Wednesday, September 29, 2010


This is a great dish for a crowd. The name may be fancy, but it’s really just a simple seafood stew. Note, however, that the recipe sinks or swims with the freshness of the ingredients, so I make it only when I’m near the ocean.

(serves eight to ten)

The Fish and Seafood
1 lb white steak fish (such as swordfish and halibut)
1 lb bivalves (such as mussels and small clams)
1 lb shrimp
1 lb squid
1 small lobster (optional)

The Stew Base
3 large leeks, white part only
1 medium onion
6 cloves garlic
½ c olive oil
2 c chicken stock
1 c white wine
1 c water
2 28-oz cans diced tomatoes
a large handful of fresh parsley, coarsely chopped
several sprigs of fresh rosemary or thyme
Tabasco sauce, to taste

The Finish
½ c brandy
kosher salt
freshly ground pepper
a small handful of fresh dill, coarsely chopped

1. Prep the fish and shellfish. For the fish, remove any skin and cut the steaks into large chunks. For the bivalves, scrub the shells and debeard the mussels (see tip below). For the shrimp, shell and devein. For the squid, clean and slice the bodies into rings. For the lobster, kill and quarter (see tip below).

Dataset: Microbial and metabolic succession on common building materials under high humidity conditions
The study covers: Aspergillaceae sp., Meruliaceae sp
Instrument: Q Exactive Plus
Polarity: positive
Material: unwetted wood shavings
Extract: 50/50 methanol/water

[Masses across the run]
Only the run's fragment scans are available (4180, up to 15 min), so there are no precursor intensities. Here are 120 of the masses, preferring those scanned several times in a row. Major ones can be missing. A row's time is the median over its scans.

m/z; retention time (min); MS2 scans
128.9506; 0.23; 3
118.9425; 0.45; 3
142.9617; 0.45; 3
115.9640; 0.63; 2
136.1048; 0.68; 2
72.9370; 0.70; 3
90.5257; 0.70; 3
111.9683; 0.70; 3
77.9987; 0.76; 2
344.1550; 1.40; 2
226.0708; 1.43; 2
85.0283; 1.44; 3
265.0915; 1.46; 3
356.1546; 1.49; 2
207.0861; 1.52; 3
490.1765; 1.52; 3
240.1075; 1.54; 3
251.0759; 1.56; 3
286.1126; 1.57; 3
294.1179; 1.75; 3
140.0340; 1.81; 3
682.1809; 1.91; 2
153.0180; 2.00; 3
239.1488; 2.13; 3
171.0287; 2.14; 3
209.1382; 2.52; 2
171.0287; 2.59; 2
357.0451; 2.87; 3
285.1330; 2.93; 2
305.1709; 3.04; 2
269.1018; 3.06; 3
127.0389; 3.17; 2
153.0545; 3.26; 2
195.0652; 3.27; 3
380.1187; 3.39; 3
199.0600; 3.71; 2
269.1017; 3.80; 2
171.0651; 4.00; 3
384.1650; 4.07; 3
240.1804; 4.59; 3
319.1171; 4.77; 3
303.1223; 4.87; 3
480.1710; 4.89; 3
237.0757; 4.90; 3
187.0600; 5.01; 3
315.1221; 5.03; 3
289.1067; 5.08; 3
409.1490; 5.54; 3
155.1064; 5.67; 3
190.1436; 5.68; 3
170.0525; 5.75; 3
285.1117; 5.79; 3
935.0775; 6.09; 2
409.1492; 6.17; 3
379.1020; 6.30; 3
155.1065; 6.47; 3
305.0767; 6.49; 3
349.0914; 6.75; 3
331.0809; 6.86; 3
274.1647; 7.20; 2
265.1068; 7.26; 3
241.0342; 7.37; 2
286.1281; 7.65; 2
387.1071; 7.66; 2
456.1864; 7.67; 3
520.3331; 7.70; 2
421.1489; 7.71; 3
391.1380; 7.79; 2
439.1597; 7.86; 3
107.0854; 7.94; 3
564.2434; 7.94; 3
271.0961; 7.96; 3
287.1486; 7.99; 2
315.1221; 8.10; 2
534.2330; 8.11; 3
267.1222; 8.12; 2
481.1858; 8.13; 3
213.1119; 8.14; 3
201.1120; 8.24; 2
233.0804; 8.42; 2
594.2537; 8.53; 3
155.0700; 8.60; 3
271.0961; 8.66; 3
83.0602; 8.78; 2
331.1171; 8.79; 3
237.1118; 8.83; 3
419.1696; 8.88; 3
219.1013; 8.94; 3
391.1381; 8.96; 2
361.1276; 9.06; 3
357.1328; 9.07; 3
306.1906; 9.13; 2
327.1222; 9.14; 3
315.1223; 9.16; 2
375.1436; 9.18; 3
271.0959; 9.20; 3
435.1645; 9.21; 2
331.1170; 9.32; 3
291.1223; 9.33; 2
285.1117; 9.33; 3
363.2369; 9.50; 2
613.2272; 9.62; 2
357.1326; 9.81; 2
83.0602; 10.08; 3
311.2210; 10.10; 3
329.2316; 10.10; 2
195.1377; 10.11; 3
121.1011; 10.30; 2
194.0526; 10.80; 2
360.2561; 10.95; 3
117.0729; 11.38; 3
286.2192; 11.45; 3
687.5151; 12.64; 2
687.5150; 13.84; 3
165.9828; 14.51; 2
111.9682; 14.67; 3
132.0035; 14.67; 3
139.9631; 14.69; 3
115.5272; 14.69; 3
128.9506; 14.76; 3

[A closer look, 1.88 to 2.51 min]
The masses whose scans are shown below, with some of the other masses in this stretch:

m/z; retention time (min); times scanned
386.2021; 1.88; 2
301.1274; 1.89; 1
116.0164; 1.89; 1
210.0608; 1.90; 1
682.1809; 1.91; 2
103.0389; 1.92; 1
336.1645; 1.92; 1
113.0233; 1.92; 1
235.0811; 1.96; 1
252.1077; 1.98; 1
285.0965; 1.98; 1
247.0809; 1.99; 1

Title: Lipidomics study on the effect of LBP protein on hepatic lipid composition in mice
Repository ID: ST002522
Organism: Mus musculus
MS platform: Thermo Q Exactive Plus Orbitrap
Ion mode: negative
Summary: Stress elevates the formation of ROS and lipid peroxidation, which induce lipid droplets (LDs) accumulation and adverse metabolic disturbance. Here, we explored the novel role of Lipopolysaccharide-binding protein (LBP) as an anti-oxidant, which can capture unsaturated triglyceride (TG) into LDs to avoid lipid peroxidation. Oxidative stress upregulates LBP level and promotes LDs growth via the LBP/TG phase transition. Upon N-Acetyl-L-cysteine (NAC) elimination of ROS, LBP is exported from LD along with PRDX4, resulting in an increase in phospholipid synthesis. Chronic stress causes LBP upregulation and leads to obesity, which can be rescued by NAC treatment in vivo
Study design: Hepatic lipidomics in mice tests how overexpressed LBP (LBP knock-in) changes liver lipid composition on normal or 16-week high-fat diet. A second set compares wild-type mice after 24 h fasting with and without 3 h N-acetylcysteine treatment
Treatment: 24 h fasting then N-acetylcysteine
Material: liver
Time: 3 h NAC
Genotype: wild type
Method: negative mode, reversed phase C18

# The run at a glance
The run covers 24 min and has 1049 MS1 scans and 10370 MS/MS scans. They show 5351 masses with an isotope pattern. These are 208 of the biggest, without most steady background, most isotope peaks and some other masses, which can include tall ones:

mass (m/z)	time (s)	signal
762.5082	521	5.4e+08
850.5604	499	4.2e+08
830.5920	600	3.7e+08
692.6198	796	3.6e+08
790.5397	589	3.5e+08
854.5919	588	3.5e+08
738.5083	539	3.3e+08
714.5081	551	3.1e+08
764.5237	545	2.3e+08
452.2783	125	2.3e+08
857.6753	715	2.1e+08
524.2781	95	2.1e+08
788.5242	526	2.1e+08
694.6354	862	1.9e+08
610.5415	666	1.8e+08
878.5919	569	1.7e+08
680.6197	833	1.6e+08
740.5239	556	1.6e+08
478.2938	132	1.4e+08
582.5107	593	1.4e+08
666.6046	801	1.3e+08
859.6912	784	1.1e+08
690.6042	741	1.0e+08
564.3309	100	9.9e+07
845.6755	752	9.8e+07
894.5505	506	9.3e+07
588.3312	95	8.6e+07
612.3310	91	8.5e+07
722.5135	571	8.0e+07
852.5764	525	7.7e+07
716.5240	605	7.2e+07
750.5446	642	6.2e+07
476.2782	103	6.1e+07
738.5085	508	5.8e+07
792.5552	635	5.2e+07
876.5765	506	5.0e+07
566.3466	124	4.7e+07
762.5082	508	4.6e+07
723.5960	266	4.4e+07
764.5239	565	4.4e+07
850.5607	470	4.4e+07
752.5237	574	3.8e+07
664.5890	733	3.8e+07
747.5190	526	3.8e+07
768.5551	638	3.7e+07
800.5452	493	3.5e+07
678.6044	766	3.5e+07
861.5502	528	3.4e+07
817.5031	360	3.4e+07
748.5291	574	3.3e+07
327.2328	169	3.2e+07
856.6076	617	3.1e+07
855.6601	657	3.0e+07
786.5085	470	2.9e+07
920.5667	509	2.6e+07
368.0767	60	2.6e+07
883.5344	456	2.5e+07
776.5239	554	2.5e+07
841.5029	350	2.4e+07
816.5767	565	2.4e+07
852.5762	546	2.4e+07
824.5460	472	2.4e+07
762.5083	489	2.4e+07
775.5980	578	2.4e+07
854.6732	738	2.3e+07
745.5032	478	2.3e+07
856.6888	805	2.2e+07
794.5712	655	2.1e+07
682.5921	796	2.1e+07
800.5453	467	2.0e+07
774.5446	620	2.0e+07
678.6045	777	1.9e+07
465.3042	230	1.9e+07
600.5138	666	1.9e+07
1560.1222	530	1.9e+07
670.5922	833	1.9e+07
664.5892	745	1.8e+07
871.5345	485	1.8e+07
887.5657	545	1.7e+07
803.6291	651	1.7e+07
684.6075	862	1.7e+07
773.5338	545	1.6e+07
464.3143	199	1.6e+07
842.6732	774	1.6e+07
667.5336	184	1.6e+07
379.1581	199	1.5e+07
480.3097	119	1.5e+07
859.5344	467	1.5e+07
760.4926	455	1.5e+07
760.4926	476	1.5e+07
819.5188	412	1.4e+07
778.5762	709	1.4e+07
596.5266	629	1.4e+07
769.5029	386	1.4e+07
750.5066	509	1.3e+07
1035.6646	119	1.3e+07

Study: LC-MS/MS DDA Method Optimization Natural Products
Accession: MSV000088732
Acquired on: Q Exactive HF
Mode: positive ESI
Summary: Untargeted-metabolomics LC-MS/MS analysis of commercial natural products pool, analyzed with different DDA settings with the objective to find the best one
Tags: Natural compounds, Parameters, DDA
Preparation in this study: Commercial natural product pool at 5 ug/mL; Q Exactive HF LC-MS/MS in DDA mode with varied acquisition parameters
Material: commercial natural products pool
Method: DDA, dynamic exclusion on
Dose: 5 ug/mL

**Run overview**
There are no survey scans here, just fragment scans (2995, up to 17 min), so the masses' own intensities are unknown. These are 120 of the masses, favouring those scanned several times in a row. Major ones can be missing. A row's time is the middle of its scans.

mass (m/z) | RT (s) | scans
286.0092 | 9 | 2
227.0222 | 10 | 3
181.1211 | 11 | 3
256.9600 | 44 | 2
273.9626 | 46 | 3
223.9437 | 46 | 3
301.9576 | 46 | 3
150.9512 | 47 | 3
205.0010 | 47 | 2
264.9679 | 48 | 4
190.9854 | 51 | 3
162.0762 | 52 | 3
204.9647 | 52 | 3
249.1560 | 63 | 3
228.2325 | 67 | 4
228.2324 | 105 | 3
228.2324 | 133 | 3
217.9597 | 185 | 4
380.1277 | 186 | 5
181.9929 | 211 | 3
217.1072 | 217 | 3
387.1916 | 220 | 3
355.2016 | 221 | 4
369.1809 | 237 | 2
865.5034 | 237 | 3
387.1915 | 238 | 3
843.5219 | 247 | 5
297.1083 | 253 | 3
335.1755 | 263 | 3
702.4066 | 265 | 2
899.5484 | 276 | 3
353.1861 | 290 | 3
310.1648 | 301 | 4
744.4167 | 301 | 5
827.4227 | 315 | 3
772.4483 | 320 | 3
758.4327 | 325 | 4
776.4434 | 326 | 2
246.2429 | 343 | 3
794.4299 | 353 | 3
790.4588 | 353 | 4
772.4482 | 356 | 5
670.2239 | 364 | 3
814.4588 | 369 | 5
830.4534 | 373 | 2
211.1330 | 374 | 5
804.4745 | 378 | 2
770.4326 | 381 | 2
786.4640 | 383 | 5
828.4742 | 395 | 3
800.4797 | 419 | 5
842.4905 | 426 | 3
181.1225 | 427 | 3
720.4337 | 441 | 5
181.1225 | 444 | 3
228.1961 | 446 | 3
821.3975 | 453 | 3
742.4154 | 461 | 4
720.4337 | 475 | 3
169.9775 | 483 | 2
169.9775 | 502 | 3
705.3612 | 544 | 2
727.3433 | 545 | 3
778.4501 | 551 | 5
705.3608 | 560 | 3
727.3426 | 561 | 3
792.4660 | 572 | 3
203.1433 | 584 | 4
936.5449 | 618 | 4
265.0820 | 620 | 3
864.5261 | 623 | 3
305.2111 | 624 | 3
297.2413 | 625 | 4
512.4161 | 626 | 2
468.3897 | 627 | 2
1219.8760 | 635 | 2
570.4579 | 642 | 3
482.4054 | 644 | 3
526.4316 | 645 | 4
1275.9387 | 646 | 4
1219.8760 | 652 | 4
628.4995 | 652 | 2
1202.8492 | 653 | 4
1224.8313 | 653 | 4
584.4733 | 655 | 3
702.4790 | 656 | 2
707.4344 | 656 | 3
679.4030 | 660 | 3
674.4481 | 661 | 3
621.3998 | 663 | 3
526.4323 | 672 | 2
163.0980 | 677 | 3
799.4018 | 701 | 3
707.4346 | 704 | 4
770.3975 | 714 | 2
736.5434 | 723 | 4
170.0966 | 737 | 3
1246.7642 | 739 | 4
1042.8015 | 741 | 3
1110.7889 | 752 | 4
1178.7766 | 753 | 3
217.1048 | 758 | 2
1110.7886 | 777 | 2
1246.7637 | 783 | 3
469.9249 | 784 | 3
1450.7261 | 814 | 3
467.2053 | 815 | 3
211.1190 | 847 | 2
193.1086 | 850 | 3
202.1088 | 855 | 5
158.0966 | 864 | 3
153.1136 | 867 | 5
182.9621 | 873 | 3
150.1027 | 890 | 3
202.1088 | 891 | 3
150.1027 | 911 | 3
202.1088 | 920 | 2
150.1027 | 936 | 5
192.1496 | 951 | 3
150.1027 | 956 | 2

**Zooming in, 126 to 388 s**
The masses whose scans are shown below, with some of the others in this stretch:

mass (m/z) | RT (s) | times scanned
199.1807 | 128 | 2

2. Rinse the leeks well, slice into thin rings, and rinse again. Peel and coarsely chop the onion and garlic.

3. In a large stockpot over a medium-low flame, heat the oil. Sauté the leeks, onion, and garlic until the leeks and onion have wilted, about 10–15 minutes.

4. Add the chicken stock, wine, water, tomatoes, parsley, rosemary or thyme, and Tabasco. Raise the heat to medium-high and bring to a simmer. Simmer for 10 minutes, adjusting the heat as necessary.

5. Add the fish and seafood, cover, and simmer for another 30 minutes.

6. Uncover. Add the brandy. Season to taste with salt and pepper. Add the dill. Serve with crusty bread.

• It’s important to rinse the leeks after they’re chopped because dirt often gets trapped between the various layers of growth.

• The beard of a mussels is the little bit of algae-like fuzz attached to the concave side of the shell. Commercially raised mussels often don’t have beards, but wild ones do. To remove the beard, simply give it a tug.

• The best way to quarter a live lobster is to get it over with quickly. Start by cutting through the top of its body between its eyes. This kills it instantly. A good description of the process, complete with photos, can be found at  HYPERLINK ""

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